Strategic Public Relations
Focused on public relations strategy within the integrated marketing communications mix.

Wednesday, December 31, 2003  

More to the Point

David Byrne may be the best thing that ever happened to Power Point. Case in point: CNN updates us on Byrne’s use of Power Point to create modern art (emphasis on modern).

We first learned of this back in August from Wired magazine’s point/counterpoint.

When CNN wonders if Power Point makes us stupid. Google’s Peter Norvig notes that people, not Power Point decks, drain the life from a meeting. I agree, but still offer up B 2.0’s helpful tips on how to make 2004 more Power Point friendly.

posted by Kevin Dugan | 11:34:00 AM

Round out the Old, Round up the New

It gets pretty quiet in between Christmas and New Years…even in the media. At year’s end, we see a lot of roundup stories. From the "best of the year" to the "year in review," it is interesting to look at a year's worth of news and comment. Not to mention, it makes wrapping up a year's worth of work easier in an otherwise slow news period.

In the trades, on the other hand, we see supplier listings. Supplier listings are editorial-free, advertising-driven phone books that no one really references in the coming year—despite what the ad reps might tell you.

But I digress. This year’s roundup stories are mostly product-related. This is a boom and a bust for public relations folk, depending on who you are.

Boom: Ad Age singles out the top ten product launches of 2003.

Bust: Fortune singles out 2003’s best technology, as well as a product of the year (which is also tech-related). But Fortune then goes on to name the worst technology of 2003?! eek. This helps show that all publicity is not good publicity.

It is a shame Fortune singles out Diebold's paperless voting considering the impetus for creating this technology was more intense than a million hanging chad bonfires. But this article is unfortunately the calm before the storm for Diebold. After this article ran, USA Today reported on some security flaws with the paperless voting system.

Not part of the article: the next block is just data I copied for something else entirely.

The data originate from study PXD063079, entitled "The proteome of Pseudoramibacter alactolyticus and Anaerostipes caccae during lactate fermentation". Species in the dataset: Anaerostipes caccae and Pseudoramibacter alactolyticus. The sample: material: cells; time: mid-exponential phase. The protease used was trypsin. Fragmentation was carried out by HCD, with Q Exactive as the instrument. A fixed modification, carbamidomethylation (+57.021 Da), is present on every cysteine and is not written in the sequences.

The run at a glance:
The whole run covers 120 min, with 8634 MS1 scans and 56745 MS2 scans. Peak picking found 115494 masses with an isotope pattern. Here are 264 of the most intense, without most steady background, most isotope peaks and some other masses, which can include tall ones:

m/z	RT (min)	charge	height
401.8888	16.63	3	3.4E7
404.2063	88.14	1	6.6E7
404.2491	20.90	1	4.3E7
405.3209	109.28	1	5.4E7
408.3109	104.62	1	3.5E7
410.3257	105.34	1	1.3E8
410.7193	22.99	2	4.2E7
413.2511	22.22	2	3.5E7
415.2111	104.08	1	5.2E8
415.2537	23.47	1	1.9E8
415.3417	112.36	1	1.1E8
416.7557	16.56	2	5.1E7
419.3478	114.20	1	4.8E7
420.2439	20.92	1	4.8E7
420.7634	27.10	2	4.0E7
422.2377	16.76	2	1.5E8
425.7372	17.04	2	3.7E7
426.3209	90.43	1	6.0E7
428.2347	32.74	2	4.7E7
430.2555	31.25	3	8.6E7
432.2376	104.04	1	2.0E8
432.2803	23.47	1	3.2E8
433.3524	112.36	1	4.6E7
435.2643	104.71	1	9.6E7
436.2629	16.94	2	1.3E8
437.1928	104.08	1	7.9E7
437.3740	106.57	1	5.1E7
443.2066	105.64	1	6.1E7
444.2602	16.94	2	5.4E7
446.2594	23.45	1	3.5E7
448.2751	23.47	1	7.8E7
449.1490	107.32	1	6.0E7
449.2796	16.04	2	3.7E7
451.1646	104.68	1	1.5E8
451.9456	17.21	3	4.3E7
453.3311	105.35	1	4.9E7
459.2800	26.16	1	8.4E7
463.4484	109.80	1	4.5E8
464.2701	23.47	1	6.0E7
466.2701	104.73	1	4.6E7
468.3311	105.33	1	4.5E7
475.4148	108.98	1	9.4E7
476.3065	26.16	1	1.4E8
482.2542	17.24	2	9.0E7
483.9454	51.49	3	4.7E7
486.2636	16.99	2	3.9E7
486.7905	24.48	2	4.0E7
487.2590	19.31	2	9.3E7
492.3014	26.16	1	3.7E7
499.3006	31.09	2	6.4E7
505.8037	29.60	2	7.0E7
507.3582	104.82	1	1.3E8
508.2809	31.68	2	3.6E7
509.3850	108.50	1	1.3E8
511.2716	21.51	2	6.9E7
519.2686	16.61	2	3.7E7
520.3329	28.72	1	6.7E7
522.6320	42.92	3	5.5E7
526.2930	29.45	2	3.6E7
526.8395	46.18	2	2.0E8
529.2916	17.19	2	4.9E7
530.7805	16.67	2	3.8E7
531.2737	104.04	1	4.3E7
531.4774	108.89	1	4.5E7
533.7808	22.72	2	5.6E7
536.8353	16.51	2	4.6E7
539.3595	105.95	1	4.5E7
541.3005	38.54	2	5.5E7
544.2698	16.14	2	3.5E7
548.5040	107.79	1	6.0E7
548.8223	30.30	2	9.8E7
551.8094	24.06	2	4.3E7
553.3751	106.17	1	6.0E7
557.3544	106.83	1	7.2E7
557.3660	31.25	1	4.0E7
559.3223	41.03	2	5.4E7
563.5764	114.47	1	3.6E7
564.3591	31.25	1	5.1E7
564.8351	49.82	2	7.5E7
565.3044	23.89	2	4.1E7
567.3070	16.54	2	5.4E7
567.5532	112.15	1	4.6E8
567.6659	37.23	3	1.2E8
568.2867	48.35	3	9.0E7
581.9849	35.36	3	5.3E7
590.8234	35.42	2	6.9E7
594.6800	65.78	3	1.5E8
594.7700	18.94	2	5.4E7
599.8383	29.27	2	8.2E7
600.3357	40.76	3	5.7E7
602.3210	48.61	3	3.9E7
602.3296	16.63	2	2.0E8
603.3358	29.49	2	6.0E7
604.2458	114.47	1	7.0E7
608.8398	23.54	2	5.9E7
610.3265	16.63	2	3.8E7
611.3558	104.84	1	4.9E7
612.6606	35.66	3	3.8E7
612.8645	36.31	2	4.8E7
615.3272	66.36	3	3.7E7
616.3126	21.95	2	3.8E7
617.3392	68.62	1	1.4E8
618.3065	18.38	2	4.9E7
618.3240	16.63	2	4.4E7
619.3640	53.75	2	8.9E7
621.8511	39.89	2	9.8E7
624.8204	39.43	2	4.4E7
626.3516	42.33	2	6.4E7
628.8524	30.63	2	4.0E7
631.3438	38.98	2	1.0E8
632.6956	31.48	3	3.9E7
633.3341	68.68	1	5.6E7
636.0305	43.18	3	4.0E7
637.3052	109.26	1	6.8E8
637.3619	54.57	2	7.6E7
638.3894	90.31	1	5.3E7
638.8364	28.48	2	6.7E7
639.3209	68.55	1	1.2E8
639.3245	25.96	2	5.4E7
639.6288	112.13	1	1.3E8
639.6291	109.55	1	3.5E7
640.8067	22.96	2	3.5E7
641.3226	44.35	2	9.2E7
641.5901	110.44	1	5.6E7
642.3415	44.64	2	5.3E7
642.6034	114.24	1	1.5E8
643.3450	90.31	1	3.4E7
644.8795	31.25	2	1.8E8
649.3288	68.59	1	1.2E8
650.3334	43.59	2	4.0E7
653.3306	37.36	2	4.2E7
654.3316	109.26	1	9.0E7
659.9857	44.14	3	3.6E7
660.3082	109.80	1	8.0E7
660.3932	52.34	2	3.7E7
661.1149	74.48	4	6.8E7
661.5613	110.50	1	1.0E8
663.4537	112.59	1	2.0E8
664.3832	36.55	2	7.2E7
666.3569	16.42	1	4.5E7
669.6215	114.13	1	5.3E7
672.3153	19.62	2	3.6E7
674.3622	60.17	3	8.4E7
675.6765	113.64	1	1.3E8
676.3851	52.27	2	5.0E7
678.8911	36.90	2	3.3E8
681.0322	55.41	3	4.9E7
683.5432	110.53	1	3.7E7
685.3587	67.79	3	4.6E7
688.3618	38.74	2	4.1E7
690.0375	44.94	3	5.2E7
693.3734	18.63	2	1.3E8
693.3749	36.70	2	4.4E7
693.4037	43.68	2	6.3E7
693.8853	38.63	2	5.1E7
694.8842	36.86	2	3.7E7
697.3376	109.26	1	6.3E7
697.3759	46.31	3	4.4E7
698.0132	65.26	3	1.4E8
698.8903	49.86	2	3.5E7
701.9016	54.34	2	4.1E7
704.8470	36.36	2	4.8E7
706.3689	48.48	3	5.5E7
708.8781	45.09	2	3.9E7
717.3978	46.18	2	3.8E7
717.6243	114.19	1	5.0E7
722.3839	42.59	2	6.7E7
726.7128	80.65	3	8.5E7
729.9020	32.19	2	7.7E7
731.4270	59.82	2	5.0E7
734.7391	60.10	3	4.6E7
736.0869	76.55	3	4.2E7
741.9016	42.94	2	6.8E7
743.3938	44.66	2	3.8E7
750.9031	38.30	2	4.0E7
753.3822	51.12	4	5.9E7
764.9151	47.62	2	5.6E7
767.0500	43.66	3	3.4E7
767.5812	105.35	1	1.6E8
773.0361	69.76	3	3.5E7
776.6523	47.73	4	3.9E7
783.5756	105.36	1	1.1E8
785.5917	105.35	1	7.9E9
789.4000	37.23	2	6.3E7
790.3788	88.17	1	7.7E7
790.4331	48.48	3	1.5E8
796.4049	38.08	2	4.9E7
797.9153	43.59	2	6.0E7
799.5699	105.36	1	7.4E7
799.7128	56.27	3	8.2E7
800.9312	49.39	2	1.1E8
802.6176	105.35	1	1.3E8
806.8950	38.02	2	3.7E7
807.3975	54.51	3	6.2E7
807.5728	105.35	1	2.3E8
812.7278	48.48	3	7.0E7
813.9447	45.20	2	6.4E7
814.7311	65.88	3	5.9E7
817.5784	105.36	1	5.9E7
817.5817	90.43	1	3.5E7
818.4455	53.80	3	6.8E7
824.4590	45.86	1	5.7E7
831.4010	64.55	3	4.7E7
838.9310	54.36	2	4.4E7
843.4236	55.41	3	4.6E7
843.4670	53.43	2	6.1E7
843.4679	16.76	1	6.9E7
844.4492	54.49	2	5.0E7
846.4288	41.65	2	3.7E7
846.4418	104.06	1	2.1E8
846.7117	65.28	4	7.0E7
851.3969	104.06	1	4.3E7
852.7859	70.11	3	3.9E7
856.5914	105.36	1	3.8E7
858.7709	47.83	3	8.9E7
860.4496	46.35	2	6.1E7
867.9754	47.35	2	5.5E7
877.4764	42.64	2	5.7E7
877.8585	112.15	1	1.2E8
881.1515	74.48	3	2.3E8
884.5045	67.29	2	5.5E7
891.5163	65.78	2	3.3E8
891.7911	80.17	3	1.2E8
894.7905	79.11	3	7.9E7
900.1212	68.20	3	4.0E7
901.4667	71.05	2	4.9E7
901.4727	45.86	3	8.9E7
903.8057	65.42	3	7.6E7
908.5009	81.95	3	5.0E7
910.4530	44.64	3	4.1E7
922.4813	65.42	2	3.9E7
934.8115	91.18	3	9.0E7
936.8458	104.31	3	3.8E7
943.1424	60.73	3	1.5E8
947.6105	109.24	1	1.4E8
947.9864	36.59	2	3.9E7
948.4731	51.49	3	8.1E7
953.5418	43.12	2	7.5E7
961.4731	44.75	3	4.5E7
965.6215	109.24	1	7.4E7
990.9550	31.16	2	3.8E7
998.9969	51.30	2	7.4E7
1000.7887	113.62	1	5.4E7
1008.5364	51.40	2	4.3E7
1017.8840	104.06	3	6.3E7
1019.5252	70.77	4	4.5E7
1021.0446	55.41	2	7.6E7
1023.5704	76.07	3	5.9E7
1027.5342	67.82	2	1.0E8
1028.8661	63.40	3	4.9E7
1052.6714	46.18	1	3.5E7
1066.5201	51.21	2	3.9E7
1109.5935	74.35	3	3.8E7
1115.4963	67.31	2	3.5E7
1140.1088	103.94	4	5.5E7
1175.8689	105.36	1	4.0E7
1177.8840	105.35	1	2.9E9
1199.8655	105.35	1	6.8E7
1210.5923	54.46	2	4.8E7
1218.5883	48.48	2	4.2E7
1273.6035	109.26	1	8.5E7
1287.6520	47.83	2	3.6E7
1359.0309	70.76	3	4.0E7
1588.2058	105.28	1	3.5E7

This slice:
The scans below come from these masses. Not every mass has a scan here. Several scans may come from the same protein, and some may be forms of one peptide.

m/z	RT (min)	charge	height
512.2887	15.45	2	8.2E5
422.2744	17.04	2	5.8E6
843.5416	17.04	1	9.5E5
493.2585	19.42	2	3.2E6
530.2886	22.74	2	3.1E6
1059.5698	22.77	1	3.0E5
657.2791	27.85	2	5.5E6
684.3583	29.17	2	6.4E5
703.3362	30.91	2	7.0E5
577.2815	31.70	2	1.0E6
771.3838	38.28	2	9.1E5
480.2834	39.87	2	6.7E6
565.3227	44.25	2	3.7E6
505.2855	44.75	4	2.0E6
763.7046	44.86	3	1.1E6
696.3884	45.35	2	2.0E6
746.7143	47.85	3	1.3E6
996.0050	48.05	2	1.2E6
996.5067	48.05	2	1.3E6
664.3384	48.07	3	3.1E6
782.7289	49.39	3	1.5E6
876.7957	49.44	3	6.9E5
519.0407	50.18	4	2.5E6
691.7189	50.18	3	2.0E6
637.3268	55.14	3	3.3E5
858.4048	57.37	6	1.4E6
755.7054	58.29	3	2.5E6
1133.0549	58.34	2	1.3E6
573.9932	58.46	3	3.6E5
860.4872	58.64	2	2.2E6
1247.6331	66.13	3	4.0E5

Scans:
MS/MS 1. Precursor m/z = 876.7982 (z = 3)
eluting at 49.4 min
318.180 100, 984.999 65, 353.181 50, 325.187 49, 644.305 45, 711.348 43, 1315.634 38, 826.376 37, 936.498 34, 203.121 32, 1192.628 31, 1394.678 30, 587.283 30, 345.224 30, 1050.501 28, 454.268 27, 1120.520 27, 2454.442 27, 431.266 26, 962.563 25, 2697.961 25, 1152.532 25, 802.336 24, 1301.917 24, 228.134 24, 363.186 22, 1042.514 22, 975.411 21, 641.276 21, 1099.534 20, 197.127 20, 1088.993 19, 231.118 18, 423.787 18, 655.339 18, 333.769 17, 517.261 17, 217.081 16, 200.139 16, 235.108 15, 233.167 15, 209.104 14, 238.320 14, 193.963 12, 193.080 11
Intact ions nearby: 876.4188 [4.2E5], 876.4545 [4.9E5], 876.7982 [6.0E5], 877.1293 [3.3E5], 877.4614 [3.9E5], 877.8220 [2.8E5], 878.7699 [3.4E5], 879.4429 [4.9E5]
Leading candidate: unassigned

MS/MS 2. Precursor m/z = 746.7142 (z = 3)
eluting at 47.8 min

Self-Policing roundups of note: LA Times journo, David Shaw, conducts a review of his industry. And Tom Murphy at PR Opinions has created a comprehensive public relations year in review.

This rounds out your roundup of, uh, roundups? Enjoy.

posted by Kevin Dugan | 9:38:00 AM

Monday, December 22, 2003  

Holiday Miscellany

As the holiday winds down, so does the traffic at work-related sites. Posting here will continue through end of year, but it will be spotty. It is my hope that you are all so deeply engaged in your own "Rockwellian" Holiday that you have no time for the Internet—much less sites like this one.

Santa Strategy: Larry King will be chatting with Martha tonight about her "saddest holiday ever." Stewart is pulling on holiday heartstrings so people will characterize her as a normal person. But she goes a step too far in my opinion. This from CNN:
Though she grew up in a modest household in New Jersey, the daughter of a schoolteacher and a pharmaceutical salesman, Stewart said her subsequent wealth has not changed her much.

"My priorities have kind of remained the same. And other than having a few more luxuries than I might have had, my life is the same.
A few more luxuries? You rang the bell on the NYSE when you took your company public. If anything, you are doing yourself a disservice by saying nothing has changed since you grew up in the middle class, hard-working world. Fine, your hard work ethic has not changed, but your life? One look at your sprawling country estate says different.

Bookish on Blogs: This playful piece from blogger on getting a book deal out of your blog is interesting. So-called star Wil Wheaton did it, why not you?

I'll tell you why. This idea further inflates the egos of A-List bloggers and puts delusions of grandeur into the heads of the B-, C- and D-Lists. It is not surprising to see this as Blogs are an extension of the publishing world. We'll probably even see some public relations tomes evolve from this section of the blogosphere. For those of you that are Accredited in Public Relations with the Public Relations Society of America, you can actually maintain your accreditation by authoring a blog. Check with national. It is a fact. But even so, does your content merit a book?